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KPA chair explains why CEOs exit at record pace

By People Team
Tuesday, August 11th, 2020
Kenya Ports Authority.
In summary
    • The process of recruiting a substantive managing director for Kenya Ports Authority is on after the Employment and Labour Relations Court dismissed a petition challenging the process last month.
    • Early this year, former KPA Managing Director Daniel Manduku quit the position just a year and three months after he was confirmed as the substantive chief of the  State corporation.
    • Before Manduku took helm at the authority, two of his immediate predecessors Catherine Mturi-Wairi  and Gichiri Ndua had suffered almost similar bitter exits after succumbing to pressure from above.
    • Reasons for sacking or resignation have ranged from graft allegations, incompetence, embezzlement of funds to sabotage and witch-hunt, infrastructural developments, port privatisation, unscrupulous dealers and political meddling.

Reuben Mwambingu  and Mukalo Kwayera

The high rate of executive turnover at Kenya Ports Authority (KPA) continues to raise eyebrows with talk of a  “hidden hand” working to exacerbate the exits.

Although the exits of top managers in a firm’s hot seat are a fact of life in the business world, some sources say there is more to the frequent changes at the State corporation  than meets the eye.

They point at powerful networks with close interests in port businesses, coupled with political pressures as key issues that shape the destinies of the coveted managing director’s post at the parastatal.

Early this year, former KPA Managing Director Daniel Manduku quit the position just a year and three months after he was confirmed as the substantive chief of the agency.

Though Manduku did not state the exact reasons for resigning, the abrupt decision on March 27, what remains clear is that the former port chief joined the long list of CEOs who have exited the authority unceremoniously.

Vested interests

However, KPA chairman General (Rtd) Joseph Kibwana dismisses claims of manipulation of the chief executive officer’s position by powerful individuals with deeply vested interests at the port.

Kibwana says the contract for the MD is usually between the board of management and the respective individually, thus ruling out any possibility of influence by stakeholders who he termed as “totally out of question.”

Kibwana said stakeholders can in no way influence the position of the MD because the contract is usually between the MD and the board. 

“So claims that there are individuals who decide who should be the MD at the port are just pure propaganda,” Kibwana said in a recent interview with Business Hub.

This even as he agreed to the fact that KPA is an entity with complex operations and “too many interests and challenges.”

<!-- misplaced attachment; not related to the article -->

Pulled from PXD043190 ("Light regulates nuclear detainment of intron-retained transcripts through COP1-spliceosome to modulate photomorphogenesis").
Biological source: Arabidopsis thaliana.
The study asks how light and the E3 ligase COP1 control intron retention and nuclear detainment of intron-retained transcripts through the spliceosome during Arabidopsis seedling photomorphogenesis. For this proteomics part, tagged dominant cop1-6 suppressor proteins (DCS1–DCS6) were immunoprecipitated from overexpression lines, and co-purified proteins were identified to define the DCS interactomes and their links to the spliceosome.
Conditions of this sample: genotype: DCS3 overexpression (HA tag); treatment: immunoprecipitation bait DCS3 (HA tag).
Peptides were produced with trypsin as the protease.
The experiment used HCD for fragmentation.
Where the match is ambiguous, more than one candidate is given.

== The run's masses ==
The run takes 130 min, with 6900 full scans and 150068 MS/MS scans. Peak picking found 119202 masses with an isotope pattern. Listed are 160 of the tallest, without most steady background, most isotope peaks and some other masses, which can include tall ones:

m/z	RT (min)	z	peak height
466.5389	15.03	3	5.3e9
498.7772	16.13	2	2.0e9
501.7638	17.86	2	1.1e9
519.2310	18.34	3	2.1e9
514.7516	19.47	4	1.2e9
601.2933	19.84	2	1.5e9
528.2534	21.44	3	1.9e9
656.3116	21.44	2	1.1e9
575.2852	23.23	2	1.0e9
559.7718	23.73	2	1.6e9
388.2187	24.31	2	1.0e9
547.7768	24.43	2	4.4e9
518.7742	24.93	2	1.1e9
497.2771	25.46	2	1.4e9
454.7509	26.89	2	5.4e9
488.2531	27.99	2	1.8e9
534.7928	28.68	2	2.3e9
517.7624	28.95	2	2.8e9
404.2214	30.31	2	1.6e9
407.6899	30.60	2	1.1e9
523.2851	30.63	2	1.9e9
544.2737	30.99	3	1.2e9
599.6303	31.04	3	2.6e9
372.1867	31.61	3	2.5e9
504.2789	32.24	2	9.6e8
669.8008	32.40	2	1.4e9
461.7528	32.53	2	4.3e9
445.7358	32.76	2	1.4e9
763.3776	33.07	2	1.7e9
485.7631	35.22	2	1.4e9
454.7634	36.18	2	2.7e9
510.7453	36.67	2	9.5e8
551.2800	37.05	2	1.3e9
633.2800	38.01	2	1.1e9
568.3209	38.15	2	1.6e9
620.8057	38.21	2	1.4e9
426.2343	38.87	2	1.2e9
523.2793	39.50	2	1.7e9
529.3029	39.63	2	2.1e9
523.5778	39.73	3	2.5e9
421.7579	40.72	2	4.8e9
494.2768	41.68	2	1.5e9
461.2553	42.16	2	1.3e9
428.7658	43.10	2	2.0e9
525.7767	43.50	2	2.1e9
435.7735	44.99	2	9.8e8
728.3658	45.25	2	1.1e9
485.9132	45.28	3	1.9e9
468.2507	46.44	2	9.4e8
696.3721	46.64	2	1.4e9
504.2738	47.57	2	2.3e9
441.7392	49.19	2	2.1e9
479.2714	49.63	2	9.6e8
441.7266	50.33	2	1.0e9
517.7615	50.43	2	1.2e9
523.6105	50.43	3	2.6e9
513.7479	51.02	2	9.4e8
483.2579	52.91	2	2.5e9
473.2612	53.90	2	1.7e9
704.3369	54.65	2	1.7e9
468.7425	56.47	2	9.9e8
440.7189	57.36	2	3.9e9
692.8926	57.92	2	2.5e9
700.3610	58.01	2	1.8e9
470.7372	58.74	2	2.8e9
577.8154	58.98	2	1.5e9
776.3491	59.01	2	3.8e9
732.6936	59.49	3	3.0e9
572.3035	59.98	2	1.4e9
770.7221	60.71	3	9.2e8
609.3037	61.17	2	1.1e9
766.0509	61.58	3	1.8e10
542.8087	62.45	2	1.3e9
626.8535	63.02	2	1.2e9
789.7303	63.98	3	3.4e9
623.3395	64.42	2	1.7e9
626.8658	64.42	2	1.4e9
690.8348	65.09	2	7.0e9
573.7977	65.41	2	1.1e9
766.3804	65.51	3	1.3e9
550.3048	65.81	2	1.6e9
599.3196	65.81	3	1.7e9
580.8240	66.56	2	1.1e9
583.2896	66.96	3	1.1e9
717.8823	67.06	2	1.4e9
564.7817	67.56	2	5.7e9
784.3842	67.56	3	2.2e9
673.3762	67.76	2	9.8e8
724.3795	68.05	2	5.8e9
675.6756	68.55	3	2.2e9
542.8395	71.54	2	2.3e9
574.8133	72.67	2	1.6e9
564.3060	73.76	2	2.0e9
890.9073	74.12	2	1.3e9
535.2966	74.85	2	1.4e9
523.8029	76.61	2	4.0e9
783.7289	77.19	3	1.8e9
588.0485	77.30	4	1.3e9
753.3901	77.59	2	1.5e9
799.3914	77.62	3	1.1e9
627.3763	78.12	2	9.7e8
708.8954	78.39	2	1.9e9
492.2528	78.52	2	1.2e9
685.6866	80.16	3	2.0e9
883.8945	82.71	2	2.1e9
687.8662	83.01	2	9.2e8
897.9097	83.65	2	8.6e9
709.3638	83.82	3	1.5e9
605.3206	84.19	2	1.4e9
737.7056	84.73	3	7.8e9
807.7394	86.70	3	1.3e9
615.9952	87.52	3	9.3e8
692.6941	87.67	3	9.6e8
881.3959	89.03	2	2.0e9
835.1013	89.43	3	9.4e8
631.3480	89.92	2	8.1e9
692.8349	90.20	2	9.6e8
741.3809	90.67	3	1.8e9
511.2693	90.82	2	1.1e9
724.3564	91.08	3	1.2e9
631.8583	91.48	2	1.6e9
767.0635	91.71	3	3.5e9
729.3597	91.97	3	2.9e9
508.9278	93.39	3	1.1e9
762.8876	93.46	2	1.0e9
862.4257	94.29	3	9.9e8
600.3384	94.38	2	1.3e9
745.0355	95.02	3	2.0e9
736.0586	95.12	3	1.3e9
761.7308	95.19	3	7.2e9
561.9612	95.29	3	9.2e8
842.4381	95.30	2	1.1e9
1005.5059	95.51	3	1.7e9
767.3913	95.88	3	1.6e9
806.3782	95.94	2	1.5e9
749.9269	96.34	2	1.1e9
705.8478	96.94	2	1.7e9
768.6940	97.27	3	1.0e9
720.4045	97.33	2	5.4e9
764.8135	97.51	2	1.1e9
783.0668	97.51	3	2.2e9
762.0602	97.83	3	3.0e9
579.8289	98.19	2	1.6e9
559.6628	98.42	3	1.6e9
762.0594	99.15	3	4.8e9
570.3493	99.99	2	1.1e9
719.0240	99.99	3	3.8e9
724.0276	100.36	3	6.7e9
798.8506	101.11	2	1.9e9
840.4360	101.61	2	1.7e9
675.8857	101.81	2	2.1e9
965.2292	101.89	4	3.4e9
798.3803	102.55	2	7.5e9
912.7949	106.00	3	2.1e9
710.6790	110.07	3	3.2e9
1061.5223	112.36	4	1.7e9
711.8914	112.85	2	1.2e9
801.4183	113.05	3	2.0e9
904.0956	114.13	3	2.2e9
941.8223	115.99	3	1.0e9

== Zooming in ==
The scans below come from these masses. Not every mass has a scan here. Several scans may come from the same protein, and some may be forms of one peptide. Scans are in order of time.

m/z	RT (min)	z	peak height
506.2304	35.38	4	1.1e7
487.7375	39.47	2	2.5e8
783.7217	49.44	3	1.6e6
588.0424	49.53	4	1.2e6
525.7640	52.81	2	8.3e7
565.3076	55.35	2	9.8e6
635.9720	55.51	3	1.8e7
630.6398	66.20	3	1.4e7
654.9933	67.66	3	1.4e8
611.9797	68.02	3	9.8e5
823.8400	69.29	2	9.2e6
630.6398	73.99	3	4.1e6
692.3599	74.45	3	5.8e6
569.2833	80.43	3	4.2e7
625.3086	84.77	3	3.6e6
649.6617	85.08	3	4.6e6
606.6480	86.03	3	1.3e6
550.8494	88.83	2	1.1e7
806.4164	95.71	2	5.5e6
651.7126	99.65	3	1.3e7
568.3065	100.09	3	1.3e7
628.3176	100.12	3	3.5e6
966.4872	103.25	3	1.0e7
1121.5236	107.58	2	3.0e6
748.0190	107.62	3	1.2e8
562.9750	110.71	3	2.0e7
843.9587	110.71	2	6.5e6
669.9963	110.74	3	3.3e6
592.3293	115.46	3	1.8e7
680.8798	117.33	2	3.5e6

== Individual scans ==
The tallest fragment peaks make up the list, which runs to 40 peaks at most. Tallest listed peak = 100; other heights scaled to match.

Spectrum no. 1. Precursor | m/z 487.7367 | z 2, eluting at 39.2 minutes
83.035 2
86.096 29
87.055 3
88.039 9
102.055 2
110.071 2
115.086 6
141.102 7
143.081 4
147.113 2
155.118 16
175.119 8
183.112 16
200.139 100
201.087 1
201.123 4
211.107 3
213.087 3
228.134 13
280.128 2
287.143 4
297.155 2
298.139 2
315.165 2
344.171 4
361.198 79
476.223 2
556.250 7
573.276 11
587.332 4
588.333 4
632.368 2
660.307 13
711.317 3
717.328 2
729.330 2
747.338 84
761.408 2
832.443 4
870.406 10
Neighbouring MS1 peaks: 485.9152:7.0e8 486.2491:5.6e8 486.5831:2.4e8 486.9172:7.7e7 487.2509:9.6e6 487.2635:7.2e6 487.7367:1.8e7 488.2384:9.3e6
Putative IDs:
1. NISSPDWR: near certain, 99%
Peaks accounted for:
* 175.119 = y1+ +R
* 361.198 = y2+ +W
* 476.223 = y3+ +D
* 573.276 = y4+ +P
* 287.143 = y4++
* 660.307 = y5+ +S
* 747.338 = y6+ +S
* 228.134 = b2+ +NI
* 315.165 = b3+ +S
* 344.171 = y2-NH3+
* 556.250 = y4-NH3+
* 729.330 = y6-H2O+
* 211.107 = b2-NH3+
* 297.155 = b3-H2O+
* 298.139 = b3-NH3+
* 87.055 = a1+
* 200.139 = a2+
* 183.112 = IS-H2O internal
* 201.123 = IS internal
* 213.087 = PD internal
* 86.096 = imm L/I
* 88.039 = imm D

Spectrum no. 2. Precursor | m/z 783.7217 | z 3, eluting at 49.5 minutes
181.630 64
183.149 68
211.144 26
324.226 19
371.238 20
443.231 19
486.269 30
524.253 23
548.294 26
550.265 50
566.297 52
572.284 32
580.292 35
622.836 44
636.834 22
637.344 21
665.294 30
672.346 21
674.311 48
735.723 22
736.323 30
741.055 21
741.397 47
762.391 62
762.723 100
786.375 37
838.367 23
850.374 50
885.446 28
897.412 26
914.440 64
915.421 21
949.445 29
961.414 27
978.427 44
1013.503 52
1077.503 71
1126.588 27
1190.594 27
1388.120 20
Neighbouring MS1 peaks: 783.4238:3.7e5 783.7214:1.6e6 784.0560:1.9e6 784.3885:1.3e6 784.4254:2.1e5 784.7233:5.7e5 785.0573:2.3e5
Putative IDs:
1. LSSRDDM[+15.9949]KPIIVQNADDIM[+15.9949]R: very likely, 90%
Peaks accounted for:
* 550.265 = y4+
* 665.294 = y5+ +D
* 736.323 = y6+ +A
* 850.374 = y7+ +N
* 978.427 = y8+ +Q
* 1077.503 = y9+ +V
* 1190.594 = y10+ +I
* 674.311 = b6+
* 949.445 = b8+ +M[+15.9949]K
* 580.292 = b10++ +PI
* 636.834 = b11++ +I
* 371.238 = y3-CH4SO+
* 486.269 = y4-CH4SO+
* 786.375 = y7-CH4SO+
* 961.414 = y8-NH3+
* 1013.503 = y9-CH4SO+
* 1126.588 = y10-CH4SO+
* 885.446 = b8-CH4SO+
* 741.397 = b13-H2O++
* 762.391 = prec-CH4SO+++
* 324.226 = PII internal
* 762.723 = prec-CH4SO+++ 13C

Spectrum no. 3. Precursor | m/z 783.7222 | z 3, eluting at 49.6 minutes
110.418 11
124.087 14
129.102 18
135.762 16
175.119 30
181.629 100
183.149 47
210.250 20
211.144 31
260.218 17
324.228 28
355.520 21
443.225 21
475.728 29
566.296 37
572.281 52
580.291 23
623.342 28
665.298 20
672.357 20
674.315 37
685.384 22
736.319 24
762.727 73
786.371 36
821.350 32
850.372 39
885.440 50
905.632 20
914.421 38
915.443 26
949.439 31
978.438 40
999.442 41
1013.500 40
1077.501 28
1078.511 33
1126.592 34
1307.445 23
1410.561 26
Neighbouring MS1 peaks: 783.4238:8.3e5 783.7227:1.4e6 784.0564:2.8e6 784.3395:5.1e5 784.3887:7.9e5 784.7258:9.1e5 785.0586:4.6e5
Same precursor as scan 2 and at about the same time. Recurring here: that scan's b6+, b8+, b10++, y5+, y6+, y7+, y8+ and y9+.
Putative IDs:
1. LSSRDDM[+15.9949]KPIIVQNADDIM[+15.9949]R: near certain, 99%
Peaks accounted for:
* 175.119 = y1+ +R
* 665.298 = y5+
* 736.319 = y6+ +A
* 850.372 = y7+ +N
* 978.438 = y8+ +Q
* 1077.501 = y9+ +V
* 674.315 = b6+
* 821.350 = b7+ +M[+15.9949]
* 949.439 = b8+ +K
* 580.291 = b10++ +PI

Kibwana argued that the high standards set by the board is one of the reasons behind the series of exits by port managers, noting that in fact most of the MDs exit after expiry of their term or by tendering resignations.

Before Manduku took helm at the authority, two of his immediate predecessors Catherine Mturi-Wairi  and Gichiri Ndua had suffered almost similar bitter exits after succumbing to pressure from above.

Two others namely; Abdalla Mwaruwa and James Mulewa were also hounded out in not dissimilar controversial circumstances.

Mulewa who was Ndua’s immediate predecessor was sacked over corruption allegations while Mwaruwa who was the managing director before Mulewa was dismissed following protests by workers and a cargo congestion crisis.

On whether some people with vested interests were pulling the strings from behind the scene, Kibwana says if one looks at the adverts for port MD they will realise that the standards are usually very high. 

“I believe if you feel you have been unable to achieve the task given, you are free to pen your resignation and that is what previous MDs have been doing like in the case of Manduku,” he said, adding that no one has been fired.

Asked to give an assessment of Manduku’s performance, Kibwana said it is difficult to do so since he himself joined KPA shortly before the resignation.

“For me to give a candid assessment I ought to have been around for his entire term but unfortunately I joined halfway his term,” he explained.

Kibwana was appointed by President Uhuru Kenyatta to replace Major (rtd) Madoka whose three-year term expired on April 16, 2019.

Complex operations

Madoka has, however, described KPA as an entity with complex operations and “too many interests and challenges.”

“If we are to discuss these challenges then we have to to go case by case which means I will have to discuss individuals, something which I don’t think  would be proper for me,” Madoka told Business Hub in a telephone interview.

Madoka was appointed by President Uhuru Kenyatta to chair the KPA board for three years, with effect from April 17, 2015, replacing former assistant minister Danson Mungatana who served just for a year.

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